Japanese Language and Culture

This course is designed to be more than the traditional foreign language course of reading, writing, and speaking. Scholars will be provided with a broad exposure to the culture, customs, religion, politics, economy, arts, and educational system of Japan. The US-Japanese relationships will be also discussed.

Instructor: Akehiko Takahashi (Retired from Wentzville School District)
BS in Mathematics and MA in Political Science
Email: edokko@hotmail.com or taisomaster@yahoo.com

There is a need for a deeper exploration on things Japanese in order to understand the dynamics and dimensions of confrontation, competition, and cooperation that have characterized the relationships between Japan and the US. The US and Japan are two of the largest economic superpowers of the world, and together they are responsible for 45% of the world’s GNP. Therefore, there is a serious need for people who possess expertise on Japan. Gifted students are more likely to appreciate learning about the impact, challenges, and opportunities created by cultural and economic differences and overcoming stereotypes, and misinformation and look for possible solutions for reducing tensions between the two countries.

Major Topics:
  • Kanji, Hiragana, Katakana
  • Cultural Differences
  • Daily Expressions
  • Bonsai Viewing (Columbia)
  • Shodo Calligraphy
  • Elements of Japanese Garden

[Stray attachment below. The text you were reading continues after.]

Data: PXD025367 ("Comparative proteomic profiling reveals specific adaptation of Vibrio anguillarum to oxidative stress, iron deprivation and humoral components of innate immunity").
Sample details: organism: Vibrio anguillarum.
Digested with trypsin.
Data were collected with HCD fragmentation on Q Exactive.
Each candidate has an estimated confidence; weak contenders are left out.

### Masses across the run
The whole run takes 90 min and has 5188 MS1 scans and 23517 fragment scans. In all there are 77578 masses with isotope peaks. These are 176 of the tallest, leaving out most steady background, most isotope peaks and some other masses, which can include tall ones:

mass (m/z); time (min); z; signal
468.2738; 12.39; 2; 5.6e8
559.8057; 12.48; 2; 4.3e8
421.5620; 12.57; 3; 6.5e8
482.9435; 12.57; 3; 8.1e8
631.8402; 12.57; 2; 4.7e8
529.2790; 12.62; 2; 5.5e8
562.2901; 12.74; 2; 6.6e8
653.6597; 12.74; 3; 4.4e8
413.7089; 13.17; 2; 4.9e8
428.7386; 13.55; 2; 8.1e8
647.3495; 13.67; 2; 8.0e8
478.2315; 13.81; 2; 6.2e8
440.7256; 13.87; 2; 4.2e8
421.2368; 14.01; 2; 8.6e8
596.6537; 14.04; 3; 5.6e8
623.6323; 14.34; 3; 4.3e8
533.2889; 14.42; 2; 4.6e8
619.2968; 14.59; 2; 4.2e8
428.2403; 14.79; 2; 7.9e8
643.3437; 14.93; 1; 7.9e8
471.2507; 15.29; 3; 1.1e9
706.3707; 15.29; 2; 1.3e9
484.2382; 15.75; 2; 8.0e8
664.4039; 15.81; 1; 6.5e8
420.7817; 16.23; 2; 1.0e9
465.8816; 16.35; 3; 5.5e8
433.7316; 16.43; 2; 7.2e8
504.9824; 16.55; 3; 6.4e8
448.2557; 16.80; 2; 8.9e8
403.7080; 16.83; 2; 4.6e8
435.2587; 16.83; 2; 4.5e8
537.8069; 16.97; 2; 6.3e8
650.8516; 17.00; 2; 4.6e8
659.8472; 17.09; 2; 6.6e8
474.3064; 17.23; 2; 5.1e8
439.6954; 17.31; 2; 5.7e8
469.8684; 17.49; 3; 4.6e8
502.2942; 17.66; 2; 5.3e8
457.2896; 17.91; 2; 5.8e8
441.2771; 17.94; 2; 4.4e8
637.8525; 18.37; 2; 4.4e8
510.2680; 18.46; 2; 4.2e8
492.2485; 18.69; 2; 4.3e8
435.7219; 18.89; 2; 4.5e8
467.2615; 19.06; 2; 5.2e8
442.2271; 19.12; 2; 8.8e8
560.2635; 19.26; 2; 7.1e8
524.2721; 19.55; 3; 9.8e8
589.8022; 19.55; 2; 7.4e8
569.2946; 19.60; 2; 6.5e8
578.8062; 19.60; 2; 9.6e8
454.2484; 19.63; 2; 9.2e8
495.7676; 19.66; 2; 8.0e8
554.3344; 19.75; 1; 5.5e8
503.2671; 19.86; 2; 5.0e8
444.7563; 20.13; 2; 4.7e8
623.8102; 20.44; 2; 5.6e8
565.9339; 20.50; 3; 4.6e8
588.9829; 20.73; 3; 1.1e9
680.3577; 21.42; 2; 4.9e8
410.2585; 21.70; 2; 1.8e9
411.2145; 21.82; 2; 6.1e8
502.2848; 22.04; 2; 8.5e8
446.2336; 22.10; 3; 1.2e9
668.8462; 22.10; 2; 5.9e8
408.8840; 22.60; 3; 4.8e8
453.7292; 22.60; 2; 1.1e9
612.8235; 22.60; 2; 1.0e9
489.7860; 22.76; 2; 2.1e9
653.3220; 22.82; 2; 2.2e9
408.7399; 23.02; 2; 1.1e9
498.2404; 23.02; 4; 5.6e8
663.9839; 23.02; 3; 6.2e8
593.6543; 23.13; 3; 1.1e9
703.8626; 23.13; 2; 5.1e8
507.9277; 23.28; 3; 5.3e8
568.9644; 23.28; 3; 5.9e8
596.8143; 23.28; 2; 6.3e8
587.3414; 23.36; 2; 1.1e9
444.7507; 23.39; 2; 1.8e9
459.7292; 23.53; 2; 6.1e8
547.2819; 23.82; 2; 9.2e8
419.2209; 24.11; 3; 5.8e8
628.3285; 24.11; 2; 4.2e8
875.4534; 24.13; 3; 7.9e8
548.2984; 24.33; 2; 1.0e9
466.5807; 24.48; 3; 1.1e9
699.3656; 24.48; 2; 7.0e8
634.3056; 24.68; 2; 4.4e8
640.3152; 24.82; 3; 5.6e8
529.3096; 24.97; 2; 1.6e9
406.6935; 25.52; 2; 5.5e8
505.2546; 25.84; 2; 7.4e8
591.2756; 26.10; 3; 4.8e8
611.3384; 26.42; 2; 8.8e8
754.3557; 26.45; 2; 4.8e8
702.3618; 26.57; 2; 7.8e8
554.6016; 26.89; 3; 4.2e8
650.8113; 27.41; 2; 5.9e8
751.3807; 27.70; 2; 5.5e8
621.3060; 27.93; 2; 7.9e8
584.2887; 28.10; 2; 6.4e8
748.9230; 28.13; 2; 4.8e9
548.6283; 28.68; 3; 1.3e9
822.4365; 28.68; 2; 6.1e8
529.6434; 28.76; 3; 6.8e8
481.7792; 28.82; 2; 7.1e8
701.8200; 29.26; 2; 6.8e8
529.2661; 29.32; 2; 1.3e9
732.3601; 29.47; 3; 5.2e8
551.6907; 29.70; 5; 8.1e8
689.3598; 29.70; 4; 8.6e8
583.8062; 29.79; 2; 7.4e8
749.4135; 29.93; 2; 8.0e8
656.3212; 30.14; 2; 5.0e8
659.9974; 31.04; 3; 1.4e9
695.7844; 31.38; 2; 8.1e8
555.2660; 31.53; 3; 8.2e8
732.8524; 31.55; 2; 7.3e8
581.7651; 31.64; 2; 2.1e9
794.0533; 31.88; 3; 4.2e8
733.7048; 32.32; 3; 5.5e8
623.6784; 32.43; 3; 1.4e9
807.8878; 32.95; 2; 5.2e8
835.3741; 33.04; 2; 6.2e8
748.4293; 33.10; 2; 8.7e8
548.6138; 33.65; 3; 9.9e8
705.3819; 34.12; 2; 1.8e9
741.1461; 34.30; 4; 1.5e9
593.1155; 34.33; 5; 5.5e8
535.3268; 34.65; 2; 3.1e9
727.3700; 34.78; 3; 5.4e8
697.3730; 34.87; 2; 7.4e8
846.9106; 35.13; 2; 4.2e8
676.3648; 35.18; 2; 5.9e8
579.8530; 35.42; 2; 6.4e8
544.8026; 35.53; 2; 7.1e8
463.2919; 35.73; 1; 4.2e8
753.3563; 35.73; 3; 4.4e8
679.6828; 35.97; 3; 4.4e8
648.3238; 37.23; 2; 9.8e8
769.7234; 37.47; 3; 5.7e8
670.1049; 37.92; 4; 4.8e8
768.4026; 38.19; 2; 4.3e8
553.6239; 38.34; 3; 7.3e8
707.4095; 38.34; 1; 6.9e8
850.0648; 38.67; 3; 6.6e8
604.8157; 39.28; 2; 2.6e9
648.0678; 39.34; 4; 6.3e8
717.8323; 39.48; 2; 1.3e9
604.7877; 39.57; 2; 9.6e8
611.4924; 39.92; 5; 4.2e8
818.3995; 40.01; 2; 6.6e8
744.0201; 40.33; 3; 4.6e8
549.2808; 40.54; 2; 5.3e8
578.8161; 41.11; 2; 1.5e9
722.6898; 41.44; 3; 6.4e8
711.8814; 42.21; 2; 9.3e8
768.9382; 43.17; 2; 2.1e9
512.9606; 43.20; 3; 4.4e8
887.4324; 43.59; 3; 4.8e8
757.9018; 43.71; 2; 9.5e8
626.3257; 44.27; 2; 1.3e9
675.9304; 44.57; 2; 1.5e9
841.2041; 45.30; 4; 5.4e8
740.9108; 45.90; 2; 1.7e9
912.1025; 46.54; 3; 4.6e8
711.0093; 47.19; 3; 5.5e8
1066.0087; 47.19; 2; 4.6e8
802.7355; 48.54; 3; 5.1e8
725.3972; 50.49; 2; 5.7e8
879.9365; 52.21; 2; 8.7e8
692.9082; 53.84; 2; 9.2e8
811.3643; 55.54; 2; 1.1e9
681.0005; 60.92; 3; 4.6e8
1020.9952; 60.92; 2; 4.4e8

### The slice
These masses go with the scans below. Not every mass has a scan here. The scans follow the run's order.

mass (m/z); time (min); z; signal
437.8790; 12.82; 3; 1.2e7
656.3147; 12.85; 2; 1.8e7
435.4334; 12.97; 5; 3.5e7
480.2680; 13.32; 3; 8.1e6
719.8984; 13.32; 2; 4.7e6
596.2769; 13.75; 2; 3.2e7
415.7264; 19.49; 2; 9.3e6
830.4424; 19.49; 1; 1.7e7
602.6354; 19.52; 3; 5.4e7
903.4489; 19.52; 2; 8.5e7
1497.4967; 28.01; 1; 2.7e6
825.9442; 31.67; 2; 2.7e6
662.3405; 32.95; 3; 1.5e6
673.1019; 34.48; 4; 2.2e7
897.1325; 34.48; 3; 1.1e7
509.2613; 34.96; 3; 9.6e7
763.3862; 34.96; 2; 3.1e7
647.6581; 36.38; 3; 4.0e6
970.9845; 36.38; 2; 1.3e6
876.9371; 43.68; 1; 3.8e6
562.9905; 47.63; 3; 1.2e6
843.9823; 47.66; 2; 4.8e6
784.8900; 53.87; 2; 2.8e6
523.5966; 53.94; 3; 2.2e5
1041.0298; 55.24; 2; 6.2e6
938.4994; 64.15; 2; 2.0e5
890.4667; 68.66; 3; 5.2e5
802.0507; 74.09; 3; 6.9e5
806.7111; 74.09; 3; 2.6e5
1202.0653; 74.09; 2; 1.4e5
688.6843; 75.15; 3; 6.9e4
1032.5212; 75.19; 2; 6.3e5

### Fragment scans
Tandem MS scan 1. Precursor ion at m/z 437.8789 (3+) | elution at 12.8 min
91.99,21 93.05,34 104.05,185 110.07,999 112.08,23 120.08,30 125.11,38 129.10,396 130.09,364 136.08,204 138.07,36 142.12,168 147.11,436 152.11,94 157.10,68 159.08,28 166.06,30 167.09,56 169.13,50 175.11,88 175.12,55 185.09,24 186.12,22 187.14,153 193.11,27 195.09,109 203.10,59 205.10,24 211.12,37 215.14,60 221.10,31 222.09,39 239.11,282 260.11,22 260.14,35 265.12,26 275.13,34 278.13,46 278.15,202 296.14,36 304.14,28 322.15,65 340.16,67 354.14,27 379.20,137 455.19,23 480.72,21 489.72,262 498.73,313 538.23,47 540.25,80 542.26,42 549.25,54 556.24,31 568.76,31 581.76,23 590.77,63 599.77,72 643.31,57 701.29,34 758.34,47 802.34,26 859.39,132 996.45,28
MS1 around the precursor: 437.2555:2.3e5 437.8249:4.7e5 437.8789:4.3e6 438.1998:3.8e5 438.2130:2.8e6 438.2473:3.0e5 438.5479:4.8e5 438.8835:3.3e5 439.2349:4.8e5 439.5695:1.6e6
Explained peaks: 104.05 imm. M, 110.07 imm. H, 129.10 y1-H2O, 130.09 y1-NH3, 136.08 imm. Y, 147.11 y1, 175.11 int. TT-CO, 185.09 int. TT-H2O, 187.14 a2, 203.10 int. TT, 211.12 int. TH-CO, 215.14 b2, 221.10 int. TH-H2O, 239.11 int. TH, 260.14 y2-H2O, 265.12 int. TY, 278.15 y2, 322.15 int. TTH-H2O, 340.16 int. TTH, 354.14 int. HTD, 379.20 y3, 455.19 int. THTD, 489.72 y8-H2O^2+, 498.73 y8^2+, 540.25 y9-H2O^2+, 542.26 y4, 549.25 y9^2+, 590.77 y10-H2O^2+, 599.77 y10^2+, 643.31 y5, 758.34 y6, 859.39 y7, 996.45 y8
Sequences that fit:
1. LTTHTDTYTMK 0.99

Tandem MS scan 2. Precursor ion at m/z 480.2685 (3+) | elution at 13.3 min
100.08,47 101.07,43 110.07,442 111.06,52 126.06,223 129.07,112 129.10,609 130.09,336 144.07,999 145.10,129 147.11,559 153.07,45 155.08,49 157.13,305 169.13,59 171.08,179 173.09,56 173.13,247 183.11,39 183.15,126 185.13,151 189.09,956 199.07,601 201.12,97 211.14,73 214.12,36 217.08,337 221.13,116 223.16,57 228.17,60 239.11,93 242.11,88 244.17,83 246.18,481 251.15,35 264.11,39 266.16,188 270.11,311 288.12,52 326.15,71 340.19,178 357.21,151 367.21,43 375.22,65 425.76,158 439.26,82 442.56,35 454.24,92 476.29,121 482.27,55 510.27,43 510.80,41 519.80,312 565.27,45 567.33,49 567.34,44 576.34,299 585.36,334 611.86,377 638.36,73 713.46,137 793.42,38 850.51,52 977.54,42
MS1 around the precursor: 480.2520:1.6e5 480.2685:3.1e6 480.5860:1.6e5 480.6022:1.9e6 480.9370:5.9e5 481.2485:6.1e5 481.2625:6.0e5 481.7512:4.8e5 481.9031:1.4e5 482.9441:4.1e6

• Origami and Kirigami
  • Japanese Educational System
  • Trade Relations
  • Manners and Customs
  • Americans of Japanese Ancestry
Pre-requisite knowledge:


Learning Objectives:
  • Recognized 250 Kanji
  • Master Hiragana, Katakana
  • Understand basic elements of Bonsai and learn to appreciate the beauty of living arts
  • Create Origami and Kirigami Objects
  • Discover and Identify Cultural Differences
  • Practice on Japanese Calligraphy
  • Learn daily conversational expressions
  • Understand the historical relationships between US and Japan
  • Zen and meditation and the role of religion in society
Primary source
  • Japanese for Everyone by Gakken
  • Introduction to Japanese Culture editor: Sosnoski
Supplementary materials
  • Paper Architecture by Chatani
  • Bonsai by Harry Tomlinson
  • Various Origami Books
  • Easy Kanji by Kaneda

Computing and the Internet

Students will spend some time looking for useful websites on Japanese topics and make a list for references.

Typical classroom strategies

Students will learn Hiragana and Katakana using flash cards. Kanji characters are learned through pantomime. Students will form two groups in order to study and research US-Japanese relationships. They will then present their case on trade issues as well as others. Cultural information is presented by lecture.